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Batching Appium Commands Using Execute Driver Script

Batching Appium Commands Using Execute Driver Script to Speed Up Tests

October 11, 2019
 Jonathan Lipps Jonathan Lipps
Jonathan Lipps

Both Appium and Selenium are based on a client/server architecture, where the test commands are triggered by a client that could be very far away from the server which actually performs the commands. The advantages of this client/server architecture are very important, allowing Appium tests to be written in any language, and making it possible to build large private or public Appium device clouds.

There is one significant downside to this architecture, however, that can dramatically decrease test performance. Because every test command has to travel over the network between the client and server, every command is subject to the latency of that network, as well as any other “atmospheric” conditions. Networks are not perfectly reliable in general, and unanticipated slowness or request failure can occur at any point. This means that Appium scripts developed locally might behave significantly differently when run on an Appium cloud somewhere across the world, leading to heightened flakiness or test failures.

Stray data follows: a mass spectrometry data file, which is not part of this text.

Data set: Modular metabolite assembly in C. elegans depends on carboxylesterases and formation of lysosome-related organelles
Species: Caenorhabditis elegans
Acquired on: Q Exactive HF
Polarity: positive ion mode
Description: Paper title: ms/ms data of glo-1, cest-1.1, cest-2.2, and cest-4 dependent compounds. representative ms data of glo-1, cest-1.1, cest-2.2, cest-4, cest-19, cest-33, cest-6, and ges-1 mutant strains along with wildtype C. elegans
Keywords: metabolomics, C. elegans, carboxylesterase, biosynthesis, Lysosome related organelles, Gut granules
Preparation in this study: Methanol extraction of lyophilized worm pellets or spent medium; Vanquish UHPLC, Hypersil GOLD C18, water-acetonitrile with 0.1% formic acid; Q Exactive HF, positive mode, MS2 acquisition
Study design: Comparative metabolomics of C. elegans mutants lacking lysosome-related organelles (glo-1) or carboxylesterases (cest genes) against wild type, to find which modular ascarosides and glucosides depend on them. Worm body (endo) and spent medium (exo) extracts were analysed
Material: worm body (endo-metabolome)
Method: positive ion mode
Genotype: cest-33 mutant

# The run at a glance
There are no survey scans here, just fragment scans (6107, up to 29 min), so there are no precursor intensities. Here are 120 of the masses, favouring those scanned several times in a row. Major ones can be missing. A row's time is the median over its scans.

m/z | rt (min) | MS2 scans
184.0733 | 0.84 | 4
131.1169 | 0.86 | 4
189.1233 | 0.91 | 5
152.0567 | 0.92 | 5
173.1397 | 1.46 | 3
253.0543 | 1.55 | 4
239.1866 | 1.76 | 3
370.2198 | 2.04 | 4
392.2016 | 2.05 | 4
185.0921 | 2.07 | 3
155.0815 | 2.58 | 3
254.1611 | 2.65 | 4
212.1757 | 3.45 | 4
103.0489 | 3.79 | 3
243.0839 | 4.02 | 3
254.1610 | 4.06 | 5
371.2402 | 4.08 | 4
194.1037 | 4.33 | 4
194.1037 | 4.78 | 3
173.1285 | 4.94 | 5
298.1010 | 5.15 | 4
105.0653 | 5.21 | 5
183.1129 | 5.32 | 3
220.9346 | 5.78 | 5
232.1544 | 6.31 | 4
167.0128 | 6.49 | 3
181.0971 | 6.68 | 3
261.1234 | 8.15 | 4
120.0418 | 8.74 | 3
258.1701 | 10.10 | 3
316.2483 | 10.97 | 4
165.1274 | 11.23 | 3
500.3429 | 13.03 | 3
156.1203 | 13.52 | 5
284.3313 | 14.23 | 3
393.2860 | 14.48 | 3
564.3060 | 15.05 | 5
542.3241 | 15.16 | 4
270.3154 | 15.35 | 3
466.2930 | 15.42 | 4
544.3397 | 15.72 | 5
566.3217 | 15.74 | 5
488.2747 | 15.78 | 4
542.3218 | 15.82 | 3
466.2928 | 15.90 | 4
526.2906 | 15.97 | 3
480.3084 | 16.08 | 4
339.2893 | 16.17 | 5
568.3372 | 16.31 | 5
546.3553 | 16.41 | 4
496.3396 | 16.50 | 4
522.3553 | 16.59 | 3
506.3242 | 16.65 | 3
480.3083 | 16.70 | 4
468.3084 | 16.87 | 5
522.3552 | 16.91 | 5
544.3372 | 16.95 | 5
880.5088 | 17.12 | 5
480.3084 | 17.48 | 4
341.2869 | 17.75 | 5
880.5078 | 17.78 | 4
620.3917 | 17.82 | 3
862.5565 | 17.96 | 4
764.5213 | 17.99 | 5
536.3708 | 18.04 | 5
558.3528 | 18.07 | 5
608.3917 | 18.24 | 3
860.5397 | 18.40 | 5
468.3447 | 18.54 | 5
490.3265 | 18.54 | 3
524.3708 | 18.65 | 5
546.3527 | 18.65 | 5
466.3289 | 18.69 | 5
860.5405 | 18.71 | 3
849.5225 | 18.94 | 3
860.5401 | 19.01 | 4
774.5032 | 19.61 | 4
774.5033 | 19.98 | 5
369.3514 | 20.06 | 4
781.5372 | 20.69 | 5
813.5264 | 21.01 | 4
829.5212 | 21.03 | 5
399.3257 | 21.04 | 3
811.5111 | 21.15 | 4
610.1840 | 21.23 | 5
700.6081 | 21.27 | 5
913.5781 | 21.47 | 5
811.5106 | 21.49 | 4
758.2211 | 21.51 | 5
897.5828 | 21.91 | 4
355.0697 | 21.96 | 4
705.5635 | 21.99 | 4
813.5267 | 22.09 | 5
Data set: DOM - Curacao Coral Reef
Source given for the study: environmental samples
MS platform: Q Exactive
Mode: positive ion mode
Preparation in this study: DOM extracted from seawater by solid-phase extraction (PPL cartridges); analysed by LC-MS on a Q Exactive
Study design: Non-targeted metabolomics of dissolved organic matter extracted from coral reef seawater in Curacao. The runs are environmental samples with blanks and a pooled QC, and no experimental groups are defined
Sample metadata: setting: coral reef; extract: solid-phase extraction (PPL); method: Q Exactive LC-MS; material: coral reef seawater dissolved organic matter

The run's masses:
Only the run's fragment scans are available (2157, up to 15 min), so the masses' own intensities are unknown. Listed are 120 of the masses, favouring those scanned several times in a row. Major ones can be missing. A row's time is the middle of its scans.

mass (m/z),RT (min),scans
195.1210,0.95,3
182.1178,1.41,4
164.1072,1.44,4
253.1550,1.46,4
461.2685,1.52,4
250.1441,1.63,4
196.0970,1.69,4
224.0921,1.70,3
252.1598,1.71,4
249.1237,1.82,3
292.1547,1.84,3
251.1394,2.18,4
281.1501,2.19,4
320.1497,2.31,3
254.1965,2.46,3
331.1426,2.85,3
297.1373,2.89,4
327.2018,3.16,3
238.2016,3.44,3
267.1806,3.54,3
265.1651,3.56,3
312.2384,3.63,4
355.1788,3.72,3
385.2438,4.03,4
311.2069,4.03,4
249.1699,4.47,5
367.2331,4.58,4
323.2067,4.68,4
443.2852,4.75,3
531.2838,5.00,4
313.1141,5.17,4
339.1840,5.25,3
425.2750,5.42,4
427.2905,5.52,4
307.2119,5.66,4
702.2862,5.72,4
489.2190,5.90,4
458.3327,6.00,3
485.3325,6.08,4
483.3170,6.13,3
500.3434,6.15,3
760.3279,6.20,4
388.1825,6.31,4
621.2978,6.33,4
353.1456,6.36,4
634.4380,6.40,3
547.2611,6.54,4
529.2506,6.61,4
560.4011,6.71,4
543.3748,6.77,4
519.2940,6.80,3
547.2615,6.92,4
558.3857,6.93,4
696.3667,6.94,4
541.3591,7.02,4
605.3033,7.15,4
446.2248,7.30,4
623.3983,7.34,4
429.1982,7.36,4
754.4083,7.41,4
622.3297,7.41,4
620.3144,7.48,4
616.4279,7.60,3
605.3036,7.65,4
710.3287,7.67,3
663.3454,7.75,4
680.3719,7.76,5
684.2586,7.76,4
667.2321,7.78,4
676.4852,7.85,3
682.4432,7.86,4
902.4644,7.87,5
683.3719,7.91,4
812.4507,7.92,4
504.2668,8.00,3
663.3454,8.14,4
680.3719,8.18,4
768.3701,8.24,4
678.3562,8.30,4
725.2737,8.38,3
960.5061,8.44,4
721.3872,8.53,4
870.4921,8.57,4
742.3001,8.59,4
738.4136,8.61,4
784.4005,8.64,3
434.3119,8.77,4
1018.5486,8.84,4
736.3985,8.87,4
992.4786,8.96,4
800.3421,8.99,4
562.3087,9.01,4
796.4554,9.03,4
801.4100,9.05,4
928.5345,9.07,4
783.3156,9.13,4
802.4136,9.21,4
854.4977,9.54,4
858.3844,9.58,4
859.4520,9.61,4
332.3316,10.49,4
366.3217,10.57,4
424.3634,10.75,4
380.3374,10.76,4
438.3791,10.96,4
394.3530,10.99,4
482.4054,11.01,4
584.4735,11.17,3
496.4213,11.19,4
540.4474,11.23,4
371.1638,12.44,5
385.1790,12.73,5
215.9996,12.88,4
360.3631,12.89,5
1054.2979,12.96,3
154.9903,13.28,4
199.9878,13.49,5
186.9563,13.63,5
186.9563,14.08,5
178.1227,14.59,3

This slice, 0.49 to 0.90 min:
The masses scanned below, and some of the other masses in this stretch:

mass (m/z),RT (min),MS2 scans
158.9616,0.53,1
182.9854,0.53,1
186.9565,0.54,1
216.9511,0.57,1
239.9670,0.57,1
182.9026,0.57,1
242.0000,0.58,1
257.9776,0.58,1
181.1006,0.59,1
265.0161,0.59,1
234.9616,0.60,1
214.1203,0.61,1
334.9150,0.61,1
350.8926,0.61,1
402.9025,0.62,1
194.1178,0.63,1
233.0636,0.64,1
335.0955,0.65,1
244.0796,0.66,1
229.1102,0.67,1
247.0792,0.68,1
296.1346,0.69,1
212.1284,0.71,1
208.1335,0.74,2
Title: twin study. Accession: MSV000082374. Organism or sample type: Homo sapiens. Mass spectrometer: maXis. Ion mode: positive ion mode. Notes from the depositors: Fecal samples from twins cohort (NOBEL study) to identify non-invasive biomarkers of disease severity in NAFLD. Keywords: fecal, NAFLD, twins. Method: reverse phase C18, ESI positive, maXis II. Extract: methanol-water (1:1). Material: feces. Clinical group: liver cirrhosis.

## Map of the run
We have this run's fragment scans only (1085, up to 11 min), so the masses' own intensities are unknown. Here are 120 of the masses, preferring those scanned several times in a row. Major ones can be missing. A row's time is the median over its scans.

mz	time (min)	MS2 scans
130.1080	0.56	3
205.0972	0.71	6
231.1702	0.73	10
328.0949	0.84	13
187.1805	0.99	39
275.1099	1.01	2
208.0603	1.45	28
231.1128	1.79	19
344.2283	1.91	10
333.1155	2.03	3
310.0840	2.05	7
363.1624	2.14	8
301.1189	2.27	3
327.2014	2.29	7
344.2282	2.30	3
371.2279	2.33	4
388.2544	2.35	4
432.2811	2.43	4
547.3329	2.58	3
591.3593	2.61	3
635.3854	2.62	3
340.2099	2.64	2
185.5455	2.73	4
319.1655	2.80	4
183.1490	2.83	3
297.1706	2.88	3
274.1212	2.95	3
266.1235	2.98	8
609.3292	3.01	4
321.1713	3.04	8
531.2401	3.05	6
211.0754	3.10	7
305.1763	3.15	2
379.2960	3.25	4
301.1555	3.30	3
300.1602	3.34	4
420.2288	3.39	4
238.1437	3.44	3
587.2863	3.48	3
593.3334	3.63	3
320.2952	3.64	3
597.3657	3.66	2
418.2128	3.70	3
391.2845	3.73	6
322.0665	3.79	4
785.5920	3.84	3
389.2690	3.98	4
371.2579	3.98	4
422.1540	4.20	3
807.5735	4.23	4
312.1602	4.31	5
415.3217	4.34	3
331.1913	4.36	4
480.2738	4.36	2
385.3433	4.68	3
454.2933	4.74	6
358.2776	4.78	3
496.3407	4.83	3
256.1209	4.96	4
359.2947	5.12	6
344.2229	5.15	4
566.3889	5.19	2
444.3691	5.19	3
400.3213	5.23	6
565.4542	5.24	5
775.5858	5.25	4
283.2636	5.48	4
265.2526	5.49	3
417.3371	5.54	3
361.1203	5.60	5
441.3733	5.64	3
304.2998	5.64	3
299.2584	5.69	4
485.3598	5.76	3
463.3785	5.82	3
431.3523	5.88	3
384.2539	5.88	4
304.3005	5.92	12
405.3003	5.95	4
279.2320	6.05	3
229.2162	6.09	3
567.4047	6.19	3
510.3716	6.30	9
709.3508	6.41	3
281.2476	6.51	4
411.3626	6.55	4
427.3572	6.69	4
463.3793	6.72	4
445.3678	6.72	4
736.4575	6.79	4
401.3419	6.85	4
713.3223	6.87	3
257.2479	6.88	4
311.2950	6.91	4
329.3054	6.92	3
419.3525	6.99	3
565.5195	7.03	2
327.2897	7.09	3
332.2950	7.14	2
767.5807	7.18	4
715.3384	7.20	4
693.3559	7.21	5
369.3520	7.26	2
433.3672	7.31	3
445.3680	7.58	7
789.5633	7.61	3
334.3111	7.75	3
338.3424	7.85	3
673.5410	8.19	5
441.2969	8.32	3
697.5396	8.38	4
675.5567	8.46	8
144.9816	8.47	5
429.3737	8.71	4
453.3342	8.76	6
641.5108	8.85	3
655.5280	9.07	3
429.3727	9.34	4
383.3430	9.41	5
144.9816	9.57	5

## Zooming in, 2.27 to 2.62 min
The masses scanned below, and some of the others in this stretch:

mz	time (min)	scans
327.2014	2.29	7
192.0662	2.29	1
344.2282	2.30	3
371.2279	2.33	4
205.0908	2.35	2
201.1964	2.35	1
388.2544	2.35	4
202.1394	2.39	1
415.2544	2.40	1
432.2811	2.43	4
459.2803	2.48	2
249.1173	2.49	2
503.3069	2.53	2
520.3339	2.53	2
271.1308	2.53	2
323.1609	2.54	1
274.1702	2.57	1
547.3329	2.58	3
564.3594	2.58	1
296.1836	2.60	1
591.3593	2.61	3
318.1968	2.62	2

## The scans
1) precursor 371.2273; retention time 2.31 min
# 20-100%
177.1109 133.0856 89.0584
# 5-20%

On top of this, tests are not often written by directly implementing Appium commands, but more often by using framework-level functionality, which might encapsulate the use (and overuse) of many Appium commands, all of which add to test execution time. In some cases, I have seen test frameworks that make 5-10 requests to the server for every found element, in order to retrieve element metadata just in case it is useful later on. Apart from being a bad idea in general, this kind of approach can lead to dramatic differences of execution time when run in cloud environments.